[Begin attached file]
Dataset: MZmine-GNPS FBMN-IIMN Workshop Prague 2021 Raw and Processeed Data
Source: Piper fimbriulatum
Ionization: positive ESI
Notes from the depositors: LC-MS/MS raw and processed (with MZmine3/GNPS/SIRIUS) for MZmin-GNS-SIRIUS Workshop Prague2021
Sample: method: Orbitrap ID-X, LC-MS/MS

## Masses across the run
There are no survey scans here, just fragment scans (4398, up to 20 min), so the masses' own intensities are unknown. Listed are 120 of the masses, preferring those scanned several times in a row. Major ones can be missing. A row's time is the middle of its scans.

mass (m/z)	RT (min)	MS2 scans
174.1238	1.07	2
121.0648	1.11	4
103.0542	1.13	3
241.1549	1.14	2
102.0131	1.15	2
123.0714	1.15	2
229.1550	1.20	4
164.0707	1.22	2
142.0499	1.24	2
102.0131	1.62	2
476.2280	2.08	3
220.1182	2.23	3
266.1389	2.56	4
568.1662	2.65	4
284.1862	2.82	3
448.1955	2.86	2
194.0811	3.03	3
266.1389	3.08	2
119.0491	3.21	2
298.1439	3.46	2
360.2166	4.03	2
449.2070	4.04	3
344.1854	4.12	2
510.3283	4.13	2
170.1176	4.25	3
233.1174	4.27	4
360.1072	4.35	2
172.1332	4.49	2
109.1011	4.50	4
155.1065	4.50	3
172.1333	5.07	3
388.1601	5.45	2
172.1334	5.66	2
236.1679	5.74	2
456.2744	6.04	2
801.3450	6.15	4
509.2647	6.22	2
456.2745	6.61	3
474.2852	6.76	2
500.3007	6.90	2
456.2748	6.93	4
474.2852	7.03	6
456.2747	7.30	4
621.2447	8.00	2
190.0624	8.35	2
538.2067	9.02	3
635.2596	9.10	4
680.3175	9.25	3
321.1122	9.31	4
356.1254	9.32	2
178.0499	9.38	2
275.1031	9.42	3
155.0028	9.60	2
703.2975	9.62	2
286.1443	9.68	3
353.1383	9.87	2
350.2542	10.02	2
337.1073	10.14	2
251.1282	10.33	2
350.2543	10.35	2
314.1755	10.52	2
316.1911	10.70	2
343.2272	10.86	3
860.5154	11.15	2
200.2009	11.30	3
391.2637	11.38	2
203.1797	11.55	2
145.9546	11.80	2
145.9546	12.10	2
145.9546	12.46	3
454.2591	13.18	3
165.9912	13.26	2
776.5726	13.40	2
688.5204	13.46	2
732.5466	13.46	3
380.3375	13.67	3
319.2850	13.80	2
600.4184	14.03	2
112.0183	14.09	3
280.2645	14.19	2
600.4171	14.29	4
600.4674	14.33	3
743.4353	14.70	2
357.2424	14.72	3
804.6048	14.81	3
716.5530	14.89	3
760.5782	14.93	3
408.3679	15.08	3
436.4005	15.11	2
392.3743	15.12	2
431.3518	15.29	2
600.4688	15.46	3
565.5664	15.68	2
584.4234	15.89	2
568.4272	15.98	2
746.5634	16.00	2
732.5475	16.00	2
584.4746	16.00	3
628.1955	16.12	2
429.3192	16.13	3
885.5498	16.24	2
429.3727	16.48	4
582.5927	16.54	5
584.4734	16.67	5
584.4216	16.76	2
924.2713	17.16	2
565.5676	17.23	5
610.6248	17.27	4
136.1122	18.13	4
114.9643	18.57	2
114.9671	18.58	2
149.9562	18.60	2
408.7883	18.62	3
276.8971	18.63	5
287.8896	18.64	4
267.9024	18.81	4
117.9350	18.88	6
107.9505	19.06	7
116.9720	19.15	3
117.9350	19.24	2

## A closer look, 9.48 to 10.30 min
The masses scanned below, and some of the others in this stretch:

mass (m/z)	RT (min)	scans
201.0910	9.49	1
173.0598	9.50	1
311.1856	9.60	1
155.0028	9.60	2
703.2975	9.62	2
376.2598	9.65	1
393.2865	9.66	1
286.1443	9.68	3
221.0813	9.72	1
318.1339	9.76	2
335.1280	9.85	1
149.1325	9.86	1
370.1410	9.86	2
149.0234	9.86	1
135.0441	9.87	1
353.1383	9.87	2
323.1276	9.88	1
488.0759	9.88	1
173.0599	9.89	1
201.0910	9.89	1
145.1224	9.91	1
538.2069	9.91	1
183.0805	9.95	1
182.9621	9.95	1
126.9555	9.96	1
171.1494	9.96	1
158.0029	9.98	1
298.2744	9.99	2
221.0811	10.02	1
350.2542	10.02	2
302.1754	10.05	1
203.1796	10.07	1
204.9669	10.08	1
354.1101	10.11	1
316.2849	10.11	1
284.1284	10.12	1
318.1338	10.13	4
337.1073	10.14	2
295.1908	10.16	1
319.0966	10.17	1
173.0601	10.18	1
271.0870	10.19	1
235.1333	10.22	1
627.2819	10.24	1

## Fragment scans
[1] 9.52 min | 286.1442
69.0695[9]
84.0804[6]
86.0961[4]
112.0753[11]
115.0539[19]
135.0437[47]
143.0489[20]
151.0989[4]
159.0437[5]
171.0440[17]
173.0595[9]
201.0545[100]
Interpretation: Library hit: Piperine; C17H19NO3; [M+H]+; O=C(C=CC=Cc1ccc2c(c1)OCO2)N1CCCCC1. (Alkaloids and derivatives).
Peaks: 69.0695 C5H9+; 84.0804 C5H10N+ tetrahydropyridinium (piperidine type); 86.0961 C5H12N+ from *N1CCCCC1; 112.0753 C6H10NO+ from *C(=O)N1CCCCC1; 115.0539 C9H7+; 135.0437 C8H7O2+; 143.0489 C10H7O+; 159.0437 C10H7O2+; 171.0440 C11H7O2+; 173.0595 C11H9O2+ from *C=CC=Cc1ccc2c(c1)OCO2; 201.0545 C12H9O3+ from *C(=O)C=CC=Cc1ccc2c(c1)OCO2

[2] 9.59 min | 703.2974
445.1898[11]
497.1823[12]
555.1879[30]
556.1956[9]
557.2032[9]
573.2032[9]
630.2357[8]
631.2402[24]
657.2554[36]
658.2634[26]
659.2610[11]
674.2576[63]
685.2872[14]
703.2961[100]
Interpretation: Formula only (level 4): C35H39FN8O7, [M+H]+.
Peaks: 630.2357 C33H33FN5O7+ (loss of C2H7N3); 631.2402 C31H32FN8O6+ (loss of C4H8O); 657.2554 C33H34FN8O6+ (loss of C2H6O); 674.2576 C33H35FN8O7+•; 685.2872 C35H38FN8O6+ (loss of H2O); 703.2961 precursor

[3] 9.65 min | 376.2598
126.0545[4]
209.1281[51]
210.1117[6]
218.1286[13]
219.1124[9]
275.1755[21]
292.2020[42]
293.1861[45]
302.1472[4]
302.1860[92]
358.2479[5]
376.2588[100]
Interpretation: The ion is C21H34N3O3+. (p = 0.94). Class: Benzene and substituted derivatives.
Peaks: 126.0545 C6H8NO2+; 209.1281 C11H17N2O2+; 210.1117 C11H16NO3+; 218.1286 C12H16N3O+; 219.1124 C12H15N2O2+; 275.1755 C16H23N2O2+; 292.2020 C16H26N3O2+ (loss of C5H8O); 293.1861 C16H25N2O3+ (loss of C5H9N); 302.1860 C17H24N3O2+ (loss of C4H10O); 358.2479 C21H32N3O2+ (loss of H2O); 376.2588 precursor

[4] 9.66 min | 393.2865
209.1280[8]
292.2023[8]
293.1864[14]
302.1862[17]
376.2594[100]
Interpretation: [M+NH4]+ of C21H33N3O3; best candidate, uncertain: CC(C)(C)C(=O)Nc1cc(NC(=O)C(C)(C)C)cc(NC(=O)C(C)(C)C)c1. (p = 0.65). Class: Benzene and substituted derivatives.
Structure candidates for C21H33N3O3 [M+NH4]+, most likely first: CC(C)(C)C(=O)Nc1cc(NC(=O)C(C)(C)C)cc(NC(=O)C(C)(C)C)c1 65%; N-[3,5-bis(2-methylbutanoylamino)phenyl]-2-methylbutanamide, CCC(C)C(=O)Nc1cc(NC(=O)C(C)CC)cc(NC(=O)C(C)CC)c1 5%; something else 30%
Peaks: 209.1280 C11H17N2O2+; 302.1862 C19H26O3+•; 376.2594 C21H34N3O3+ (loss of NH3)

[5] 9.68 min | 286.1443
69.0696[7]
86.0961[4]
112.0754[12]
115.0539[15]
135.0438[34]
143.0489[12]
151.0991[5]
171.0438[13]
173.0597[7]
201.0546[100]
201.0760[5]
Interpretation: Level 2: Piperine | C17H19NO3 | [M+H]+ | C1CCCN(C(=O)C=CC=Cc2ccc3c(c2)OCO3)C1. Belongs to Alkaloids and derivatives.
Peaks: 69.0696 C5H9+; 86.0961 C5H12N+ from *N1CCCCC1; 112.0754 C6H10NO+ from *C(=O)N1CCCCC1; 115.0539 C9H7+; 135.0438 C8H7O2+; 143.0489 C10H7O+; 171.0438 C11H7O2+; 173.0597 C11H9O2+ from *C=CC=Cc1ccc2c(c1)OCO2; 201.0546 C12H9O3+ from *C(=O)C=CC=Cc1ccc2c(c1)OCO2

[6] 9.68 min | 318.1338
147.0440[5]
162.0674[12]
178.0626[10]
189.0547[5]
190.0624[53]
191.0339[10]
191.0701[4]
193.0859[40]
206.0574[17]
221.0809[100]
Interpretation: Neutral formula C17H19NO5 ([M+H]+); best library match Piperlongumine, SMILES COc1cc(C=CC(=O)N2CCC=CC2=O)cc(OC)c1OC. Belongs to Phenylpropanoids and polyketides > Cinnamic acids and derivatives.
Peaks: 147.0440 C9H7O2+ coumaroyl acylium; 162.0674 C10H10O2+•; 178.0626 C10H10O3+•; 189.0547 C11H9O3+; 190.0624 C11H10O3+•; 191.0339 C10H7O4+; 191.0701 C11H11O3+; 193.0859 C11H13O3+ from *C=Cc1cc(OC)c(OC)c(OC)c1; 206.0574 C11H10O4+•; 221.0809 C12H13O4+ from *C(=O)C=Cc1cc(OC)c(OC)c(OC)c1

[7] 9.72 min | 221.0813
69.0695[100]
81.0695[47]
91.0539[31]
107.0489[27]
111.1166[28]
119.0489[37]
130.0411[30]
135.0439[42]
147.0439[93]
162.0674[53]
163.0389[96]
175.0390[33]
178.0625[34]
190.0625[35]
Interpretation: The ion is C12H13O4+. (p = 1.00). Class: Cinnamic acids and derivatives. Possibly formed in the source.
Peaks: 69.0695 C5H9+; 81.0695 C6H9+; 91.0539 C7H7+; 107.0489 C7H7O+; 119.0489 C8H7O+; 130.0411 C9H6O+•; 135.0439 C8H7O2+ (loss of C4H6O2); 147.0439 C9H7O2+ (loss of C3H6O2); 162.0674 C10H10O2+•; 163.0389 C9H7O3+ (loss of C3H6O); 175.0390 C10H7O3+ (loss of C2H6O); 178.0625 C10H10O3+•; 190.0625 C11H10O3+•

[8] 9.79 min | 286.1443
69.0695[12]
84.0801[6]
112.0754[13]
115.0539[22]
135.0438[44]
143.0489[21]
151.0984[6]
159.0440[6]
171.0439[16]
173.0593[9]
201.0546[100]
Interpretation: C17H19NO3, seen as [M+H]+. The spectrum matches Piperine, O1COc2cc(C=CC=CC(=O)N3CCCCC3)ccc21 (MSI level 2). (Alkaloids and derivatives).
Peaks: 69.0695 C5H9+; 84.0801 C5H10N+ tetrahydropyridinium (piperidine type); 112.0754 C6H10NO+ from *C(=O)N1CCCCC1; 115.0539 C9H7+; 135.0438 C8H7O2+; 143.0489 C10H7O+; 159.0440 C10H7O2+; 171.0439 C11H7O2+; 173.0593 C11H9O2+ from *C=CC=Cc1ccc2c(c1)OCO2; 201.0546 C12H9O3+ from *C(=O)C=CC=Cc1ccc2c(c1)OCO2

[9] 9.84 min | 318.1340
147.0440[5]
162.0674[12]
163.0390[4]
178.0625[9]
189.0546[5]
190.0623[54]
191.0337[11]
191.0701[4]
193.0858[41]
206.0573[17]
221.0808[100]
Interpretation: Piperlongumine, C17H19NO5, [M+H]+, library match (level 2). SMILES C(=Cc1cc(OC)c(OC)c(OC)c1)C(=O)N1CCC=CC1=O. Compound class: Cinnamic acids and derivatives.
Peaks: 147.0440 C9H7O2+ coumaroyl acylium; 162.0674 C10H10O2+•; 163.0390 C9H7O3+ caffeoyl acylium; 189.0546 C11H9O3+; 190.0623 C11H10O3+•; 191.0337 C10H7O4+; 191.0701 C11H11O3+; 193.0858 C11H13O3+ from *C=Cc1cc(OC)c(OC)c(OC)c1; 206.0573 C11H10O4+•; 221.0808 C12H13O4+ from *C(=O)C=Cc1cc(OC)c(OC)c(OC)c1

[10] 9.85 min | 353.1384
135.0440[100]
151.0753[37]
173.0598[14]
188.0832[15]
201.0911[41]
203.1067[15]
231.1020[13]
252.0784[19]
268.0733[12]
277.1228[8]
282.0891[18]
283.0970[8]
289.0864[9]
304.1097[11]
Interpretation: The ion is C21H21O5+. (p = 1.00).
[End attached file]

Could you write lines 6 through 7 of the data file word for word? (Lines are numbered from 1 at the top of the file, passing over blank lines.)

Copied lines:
## Masses across the run
There are no survey scans here, just fragment scans (4398, up to 20 min), so the masses' own intensities are unknown. Listed are 120 of the masses, preferring those scanned several times in a row. Major ones can be missing. A row's time is the middle of its scans.